COVID-19 & Conflict
ACCORD has rapidly adapted to the new COVID-19 reality and has refocused and restructured a significant proportion of its staff and effort on identifying & monitoring, tracking & analysing, and preparing & responding to COVID-19 related social unrest and violent conflict in Africa.
ACCORD’s focus on COVID-19
ACCORD has adapted to the new COVID-19 reality, refocusing and restructuring a significant proportion of its staff and its effort on identifying & monitoring, tracking &, analysing, and preparing & responding to COVID-19 related social-unrest and violent conflict in Africa.
Through our networks across Africa, and supported by available online data, ACCORD identifies COVID-19 related incidents and trends that may provide early warning of rising tensions that could develop into social unrest and violent conflict. Once the incidents are captured in the dataset, ACCORD analyses the trends and publishes a weekly COVID-19 Africa Conflict and Resilience Monitor, in order to share the information and analysis with all stakeholders.
ACCORD then works with its in-country networks and other local, regional, continental and international partners and stakeholders, to encourage and support interventions aimed at mitigating, and where possible preventing, COVID-19 related social unrest and violent conflict.
COVID-19 Conflict & Resilience Monitor
23 Sep 2020
Our feature article in this week’s Monitor is by Nicholas Haysom, the UN Secretary-General’s Special Advisor on Sudan, who writes about the impact of COVID-19 on the political transition in Sudan and the UN’s efforts to remain engaged in the process, in spite of the pandemic.
Daniel Forti continues our focus on Sudan by considering the effect of COVID-19 on the drawdown of the AU-UN hybrid mission in Darfur (UNAMID) and the start-up of the new UN Integrated Transitional Assistance Mission for Sudan (UNITAMS). Building on last week’s special edition on the Sahel, Fiifi Edu-Afful reflects on how violent extremist groups in the Sahel have used the COVID-19 period to reorganise themselves, and Nana Alassane Toure argues that despite the various governance woes of Mali, the special needs of young women must be given priority.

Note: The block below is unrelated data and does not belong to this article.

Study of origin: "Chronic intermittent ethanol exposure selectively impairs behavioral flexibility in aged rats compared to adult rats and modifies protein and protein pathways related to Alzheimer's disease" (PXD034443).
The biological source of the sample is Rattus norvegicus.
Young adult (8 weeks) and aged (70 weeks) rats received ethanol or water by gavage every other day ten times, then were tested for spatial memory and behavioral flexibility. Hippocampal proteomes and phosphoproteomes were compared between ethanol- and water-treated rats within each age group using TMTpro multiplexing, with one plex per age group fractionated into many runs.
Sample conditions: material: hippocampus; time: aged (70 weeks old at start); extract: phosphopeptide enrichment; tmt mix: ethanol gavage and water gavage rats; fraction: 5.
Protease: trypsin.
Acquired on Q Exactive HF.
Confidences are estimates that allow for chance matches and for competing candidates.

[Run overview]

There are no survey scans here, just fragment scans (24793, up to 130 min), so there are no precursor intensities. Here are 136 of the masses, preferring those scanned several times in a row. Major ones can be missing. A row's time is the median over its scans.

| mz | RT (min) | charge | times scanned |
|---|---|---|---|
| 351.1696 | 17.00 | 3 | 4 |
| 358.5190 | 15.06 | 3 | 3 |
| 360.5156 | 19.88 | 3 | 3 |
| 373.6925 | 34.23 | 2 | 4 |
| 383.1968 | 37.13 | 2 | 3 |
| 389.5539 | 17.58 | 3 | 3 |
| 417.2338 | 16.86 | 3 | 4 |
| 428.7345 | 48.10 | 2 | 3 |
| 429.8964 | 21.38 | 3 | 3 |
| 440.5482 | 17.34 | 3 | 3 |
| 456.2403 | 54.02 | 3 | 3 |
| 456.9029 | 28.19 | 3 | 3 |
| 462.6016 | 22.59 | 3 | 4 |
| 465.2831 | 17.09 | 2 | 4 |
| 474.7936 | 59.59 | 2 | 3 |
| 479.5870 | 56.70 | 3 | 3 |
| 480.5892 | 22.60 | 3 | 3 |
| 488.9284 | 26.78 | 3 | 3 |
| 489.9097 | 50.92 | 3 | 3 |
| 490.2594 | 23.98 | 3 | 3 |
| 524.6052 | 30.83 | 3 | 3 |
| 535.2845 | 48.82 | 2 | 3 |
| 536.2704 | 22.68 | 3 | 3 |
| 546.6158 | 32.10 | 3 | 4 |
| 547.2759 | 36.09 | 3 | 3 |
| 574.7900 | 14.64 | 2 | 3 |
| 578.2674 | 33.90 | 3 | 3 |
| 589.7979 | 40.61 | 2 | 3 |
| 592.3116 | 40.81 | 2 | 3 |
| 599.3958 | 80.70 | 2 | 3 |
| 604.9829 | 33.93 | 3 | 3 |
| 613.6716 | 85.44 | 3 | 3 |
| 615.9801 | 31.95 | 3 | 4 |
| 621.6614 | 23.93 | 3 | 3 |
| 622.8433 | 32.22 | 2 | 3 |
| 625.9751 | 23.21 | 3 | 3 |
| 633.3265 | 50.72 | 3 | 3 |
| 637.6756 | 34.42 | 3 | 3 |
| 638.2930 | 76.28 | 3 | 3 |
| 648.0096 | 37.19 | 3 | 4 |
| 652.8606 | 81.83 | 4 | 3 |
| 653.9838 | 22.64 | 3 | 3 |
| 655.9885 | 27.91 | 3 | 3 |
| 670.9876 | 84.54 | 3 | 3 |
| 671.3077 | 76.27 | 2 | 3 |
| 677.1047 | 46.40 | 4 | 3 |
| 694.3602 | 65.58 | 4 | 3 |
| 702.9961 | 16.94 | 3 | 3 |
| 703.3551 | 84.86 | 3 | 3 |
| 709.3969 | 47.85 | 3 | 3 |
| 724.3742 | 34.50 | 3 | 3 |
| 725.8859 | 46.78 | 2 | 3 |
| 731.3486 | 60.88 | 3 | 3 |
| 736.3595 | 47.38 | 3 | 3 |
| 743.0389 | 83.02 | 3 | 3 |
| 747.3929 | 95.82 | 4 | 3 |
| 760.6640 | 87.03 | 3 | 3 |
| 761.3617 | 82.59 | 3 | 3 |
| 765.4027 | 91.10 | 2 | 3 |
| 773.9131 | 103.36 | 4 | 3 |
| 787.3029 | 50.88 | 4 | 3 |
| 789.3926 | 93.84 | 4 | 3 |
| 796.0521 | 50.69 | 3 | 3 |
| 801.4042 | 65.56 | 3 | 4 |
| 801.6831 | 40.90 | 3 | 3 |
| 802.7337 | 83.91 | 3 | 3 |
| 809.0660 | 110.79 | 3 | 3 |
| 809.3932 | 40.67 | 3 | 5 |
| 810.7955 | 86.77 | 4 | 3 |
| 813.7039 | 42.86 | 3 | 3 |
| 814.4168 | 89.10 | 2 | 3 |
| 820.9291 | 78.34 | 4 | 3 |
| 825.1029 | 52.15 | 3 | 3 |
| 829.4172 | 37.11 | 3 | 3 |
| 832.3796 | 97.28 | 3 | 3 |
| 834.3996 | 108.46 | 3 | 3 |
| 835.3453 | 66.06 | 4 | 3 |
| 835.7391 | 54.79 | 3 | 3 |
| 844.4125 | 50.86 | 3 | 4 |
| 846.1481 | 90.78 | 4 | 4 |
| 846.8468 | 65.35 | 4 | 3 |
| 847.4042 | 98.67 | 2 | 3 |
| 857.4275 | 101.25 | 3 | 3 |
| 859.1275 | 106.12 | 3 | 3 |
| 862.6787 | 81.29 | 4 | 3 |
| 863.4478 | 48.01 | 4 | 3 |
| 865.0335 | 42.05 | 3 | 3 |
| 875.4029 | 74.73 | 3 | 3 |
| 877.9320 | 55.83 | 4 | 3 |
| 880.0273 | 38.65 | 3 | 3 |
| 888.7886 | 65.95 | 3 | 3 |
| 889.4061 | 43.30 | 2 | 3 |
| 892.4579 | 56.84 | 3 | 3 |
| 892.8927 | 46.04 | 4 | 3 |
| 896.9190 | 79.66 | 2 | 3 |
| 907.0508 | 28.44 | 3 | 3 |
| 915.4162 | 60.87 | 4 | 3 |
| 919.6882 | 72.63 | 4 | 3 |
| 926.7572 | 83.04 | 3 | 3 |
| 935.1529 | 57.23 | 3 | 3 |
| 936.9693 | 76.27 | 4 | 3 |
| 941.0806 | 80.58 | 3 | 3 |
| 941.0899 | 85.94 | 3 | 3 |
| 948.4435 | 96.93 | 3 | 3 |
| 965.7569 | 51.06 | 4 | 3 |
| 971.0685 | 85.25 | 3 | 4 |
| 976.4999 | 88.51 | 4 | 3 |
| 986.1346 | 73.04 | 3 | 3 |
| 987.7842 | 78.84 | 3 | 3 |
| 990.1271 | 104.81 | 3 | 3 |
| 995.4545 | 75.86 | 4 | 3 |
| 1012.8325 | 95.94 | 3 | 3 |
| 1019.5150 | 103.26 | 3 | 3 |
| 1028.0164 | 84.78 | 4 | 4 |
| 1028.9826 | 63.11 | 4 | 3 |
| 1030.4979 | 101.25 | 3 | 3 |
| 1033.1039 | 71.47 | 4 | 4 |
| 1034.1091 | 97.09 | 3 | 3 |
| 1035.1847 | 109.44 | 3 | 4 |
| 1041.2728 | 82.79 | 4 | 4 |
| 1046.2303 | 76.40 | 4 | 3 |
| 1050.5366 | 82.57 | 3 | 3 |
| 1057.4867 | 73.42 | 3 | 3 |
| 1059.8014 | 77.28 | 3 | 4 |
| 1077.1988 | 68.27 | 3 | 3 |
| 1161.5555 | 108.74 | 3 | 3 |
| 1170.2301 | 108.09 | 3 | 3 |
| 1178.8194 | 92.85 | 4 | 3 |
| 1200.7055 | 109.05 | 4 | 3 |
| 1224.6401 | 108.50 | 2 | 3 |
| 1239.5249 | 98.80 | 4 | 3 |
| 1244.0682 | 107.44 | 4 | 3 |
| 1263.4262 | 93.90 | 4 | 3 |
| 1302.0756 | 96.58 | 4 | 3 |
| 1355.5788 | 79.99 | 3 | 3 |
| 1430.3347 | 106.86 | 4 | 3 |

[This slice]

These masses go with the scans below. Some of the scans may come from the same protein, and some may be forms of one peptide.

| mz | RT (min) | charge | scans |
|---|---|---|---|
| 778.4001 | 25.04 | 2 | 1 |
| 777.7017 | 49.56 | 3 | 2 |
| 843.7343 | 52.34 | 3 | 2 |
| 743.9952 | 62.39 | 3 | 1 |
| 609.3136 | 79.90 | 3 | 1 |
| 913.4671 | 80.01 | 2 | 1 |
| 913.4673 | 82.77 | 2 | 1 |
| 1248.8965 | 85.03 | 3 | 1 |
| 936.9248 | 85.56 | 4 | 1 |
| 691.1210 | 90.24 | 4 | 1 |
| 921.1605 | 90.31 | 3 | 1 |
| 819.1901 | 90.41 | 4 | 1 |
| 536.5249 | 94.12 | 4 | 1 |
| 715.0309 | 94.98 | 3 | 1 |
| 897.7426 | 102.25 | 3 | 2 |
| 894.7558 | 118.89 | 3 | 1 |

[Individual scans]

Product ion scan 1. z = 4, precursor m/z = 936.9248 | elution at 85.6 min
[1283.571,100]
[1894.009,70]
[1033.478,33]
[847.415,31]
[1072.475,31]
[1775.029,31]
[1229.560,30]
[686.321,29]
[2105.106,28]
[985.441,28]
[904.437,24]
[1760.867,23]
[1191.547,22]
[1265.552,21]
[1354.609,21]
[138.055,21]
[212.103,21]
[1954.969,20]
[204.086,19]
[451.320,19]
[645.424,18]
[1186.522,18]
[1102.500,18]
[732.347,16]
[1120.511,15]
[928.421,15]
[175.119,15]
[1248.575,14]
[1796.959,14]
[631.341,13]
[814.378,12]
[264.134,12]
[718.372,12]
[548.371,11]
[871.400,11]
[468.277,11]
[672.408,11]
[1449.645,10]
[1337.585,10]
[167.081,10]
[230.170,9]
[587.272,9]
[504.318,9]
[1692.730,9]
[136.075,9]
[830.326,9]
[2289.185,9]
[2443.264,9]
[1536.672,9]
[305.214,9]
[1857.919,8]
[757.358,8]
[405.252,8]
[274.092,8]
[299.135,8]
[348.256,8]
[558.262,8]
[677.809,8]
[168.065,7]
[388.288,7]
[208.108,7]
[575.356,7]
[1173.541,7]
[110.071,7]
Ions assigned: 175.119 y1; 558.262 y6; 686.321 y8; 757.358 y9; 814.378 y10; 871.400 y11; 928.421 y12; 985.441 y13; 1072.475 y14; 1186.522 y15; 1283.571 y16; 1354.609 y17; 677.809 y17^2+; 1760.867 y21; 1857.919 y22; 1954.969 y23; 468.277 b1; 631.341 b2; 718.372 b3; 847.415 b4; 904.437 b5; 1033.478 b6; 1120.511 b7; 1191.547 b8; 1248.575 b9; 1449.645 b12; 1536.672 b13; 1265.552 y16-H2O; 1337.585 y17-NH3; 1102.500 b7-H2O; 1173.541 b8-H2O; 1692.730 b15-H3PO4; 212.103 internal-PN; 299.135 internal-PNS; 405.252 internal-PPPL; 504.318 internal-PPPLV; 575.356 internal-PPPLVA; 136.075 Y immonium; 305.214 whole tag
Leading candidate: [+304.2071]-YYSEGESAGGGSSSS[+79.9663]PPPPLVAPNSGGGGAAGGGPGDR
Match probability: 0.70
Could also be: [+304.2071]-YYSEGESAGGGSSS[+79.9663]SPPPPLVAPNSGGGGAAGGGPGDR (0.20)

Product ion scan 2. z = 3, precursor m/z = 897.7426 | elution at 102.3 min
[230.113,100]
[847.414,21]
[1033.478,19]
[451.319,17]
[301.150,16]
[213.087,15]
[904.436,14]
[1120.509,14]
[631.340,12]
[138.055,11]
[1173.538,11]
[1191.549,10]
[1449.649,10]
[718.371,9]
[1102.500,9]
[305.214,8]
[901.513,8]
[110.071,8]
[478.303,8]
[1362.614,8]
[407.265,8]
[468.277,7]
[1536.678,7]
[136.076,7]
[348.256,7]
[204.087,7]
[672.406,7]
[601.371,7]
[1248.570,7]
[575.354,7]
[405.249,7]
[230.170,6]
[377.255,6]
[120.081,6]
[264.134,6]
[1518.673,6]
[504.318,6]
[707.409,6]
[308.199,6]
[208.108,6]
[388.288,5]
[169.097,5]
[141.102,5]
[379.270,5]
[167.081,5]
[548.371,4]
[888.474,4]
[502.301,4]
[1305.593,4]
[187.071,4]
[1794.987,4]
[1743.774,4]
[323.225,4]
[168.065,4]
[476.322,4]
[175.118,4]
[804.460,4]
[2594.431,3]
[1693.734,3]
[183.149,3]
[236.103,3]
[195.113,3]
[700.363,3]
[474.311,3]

Following the remarkable changes brought on by the peaceful revolution in Sudan in 2019, 2020 was set to be a year during which the country could make great strides in delivering on the aspirations of the Sudanese people for change after 30 years of autocratic rule. The sudden arrival of the COVID-19 pandemic thus fell cruelly at a critical moment, with the country having just embarked on its make-or-break transition towards a civilian-led democracy.
The general situation in the Sahel-Saharan region continues to be of concern to the African Union (AU) and the international community. The spread of the COVID-19 pandemic is adding an additional element to the multidimensional crisis that the Sahel has already been experiencing for a decade. This is resulting in a negative impact, to say the least, on the actions that were underway in the fight against insecurity and for the promotion of sustainable development.
When the first COVID-19 cases reached the African continent, early estimates painted a dim picture of the impact of the pandemic on the region. Editorialists, public figures and think tanks predicted a widespread outbreak in the face of governments and health systems lacking the capacities to counter it. On 9 March 2020, the first two cases of COVID-19 were announced in Burkina Faso, followed by Niger on 19 March and Mali on 25 March. The outlook for the Sahel was particularly pessimistic. Some predicted that in addition to the human toll, the pandemic would spark the collapse of the Sahelian states.
Trust between citizens & institutions
Domestic & Gender-Based Violence
Criminal related incidents
Political unrest or violence
Stigmatisation & discrimination
Cross-border / inter-state tensions
Livelihood insecurity & economic impact
An introduction to Novel coronavirus (2019-nCoV)
ACCORD is an African based global conflict management institution and think tank with 28 years of experience.
The COVID-19 crisis had disrupted ACCORD’s usual work, but the Institution has rapidly adapted and it has now refocused and restructured a significant proportion of its staff and effort on identifying & monitoring, tracking &, analysing and responding to the COVID-19 related social-unrest and violent conflict in Africa.
If you are able to share information from your experiences on the ground with the crisis in Africa, we'd really like to hear from you. Please get in touch!